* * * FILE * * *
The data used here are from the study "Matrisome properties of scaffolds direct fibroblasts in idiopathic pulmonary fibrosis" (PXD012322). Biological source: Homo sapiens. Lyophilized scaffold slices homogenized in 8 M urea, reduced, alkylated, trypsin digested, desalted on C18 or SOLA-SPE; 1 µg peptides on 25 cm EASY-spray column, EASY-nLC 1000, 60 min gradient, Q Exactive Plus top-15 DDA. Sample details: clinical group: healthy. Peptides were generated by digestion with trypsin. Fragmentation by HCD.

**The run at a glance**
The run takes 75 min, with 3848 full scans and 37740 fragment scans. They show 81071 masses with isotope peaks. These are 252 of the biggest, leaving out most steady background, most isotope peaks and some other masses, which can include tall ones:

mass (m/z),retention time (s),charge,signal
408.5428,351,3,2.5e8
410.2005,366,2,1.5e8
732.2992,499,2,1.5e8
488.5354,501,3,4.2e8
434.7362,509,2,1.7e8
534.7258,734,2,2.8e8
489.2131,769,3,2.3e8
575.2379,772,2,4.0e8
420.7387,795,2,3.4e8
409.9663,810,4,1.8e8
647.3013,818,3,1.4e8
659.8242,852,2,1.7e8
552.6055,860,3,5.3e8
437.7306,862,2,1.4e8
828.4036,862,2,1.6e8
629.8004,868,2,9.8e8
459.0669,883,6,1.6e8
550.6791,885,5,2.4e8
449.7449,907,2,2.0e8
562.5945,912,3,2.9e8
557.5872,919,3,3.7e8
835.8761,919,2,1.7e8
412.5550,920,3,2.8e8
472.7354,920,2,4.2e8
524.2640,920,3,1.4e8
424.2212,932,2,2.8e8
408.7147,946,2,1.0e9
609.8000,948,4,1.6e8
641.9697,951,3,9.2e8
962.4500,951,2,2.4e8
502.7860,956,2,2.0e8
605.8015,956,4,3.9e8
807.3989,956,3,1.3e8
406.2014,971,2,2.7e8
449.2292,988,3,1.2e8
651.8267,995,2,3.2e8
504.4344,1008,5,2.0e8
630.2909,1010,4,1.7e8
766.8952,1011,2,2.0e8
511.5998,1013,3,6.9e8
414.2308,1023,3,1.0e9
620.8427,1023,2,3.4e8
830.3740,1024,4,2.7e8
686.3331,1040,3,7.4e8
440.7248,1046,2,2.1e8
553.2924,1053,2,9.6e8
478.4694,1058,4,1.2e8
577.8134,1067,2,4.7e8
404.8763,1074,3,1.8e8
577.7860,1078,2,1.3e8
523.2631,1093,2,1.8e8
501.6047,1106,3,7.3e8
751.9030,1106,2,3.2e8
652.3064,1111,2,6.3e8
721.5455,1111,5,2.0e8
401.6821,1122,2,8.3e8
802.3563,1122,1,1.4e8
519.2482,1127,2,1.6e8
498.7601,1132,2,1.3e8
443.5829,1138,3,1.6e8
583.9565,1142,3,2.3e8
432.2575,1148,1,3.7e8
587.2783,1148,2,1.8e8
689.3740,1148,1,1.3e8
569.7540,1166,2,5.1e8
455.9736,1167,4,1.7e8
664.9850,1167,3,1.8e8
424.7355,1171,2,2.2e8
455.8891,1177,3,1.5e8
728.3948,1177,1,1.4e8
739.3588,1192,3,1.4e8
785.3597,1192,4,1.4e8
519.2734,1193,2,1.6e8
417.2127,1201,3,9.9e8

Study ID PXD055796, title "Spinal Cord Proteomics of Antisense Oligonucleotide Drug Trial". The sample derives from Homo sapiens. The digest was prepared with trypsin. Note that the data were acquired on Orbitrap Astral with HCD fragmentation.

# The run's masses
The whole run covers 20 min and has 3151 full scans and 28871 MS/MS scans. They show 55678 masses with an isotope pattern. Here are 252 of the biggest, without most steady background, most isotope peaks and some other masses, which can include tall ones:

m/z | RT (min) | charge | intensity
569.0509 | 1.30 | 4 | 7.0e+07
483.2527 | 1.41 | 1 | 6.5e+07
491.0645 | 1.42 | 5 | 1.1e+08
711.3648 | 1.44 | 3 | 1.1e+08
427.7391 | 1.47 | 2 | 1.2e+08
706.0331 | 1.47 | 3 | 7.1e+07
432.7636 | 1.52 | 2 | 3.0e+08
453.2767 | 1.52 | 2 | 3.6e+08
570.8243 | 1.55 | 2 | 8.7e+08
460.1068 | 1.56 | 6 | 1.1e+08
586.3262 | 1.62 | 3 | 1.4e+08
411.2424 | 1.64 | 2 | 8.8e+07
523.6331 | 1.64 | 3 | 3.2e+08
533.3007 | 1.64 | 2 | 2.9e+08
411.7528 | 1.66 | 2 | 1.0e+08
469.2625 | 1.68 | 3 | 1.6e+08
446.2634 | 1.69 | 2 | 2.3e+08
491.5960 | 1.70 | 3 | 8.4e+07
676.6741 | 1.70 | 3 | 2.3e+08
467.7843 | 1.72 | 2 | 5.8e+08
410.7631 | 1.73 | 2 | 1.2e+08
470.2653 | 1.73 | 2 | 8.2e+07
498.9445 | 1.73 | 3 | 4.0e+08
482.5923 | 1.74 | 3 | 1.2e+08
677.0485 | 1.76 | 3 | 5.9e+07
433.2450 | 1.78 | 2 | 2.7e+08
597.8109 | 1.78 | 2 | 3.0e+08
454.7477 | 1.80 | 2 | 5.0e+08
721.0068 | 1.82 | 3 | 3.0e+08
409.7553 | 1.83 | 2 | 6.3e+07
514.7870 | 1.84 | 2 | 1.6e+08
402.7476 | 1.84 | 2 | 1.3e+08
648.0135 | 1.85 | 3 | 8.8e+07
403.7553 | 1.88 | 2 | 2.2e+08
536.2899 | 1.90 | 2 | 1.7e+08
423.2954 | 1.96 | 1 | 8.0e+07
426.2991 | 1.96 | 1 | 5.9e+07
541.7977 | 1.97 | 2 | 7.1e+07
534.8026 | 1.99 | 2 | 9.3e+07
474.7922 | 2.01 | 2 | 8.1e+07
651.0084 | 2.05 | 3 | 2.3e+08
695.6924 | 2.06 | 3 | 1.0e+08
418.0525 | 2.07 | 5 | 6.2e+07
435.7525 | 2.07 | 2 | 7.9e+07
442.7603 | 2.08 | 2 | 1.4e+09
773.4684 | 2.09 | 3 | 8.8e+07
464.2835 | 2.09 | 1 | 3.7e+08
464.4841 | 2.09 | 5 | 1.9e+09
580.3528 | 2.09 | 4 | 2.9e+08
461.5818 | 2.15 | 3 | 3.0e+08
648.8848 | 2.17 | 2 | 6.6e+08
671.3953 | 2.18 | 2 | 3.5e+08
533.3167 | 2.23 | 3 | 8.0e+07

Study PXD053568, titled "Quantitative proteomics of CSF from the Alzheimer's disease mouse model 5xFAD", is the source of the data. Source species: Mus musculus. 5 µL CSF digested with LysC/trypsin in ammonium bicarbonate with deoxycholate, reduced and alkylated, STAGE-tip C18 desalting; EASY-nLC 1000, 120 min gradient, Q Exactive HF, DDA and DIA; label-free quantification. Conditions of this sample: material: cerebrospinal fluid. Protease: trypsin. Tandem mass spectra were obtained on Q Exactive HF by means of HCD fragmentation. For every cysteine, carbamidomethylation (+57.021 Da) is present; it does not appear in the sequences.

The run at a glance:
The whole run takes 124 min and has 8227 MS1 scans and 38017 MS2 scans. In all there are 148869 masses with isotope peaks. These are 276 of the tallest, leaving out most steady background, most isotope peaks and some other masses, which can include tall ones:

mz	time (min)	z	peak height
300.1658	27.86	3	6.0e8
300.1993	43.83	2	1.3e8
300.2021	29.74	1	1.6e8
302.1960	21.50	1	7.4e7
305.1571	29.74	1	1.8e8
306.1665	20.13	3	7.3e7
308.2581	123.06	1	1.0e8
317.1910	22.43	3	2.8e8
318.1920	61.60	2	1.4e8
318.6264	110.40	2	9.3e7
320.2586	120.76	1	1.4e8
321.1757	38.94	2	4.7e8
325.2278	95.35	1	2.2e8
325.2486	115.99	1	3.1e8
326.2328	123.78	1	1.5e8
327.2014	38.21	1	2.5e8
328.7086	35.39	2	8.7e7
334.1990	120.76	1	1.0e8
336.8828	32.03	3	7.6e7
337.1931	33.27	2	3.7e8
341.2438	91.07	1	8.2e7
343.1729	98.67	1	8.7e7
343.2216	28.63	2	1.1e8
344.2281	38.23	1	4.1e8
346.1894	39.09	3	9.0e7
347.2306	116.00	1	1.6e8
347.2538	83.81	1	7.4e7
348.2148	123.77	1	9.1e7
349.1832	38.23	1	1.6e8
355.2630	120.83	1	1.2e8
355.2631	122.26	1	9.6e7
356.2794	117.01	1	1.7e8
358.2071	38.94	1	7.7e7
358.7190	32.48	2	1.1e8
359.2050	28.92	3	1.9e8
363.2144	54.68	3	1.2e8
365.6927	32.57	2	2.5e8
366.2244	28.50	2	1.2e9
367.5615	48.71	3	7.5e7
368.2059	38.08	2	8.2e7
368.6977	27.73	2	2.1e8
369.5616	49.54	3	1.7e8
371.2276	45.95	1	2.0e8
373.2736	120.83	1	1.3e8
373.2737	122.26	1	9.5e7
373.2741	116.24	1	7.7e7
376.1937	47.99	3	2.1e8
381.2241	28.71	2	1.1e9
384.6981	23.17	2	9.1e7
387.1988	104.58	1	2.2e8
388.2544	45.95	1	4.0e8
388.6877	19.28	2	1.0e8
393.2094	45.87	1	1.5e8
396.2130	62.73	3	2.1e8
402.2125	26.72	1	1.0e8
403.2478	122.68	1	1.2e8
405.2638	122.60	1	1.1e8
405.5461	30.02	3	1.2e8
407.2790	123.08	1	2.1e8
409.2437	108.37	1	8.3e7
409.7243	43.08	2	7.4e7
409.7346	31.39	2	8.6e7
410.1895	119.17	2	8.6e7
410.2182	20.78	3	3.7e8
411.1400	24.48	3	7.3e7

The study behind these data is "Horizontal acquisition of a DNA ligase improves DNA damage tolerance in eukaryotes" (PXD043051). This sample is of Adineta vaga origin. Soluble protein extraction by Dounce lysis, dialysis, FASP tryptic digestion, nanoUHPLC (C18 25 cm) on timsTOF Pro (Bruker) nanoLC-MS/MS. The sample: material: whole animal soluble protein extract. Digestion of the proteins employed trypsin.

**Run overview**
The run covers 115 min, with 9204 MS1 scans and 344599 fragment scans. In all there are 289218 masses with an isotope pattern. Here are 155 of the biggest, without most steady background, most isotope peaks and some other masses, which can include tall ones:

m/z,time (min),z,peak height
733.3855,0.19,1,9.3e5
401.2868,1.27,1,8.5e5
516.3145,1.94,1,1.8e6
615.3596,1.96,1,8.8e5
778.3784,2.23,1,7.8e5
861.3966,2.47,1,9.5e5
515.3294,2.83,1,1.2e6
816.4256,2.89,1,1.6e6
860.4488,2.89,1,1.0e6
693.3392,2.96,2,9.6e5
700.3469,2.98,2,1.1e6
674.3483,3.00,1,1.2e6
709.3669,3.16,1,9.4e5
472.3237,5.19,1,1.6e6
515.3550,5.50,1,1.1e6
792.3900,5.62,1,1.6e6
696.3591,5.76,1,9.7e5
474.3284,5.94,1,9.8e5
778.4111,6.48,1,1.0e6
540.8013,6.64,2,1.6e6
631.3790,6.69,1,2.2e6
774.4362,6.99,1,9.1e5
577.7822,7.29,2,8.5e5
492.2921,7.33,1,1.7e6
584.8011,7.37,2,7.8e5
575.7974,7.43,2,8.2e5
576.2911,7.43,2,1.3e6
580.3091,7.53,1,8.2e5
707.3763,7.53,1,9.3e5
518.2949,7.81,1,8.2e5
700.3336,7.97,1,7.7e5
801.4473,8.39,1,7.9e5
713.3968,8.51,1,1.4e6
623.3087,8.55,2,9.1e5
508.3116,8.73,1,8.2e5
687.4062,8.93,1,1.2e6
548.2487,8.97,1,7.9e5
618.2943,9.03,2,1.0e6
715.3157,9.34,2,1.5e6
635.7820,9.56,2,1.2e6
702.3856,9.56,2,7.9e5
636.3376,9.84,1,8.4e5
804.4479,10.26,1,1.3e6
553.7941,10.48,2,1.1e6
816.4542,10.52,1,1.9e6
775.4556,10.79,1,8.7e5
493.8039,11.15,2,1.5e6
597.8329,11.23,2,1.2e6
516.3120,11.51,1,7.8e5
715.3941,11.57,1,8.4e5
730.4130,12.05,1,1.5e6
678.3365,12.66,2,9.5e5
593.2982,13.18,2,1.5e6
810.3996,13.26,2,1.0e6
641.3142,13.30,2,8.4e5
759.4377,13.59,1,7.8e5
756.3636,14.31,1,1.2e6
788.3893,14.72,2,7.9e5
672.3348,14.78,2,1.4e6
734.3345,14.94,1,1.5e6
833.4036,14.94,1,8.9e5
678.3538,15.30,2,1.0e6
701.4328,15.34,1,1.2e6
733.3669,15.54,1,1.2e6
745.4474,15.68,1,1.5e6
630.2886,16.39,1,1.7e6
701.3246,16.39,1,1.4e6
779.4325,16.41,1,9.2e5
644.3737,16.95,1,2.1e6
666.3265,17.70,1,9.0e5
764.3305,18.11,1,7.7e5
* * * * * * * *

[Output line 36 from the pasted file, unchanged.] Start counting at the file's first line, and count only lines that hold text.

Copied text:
605.8015,956,4,3.9e8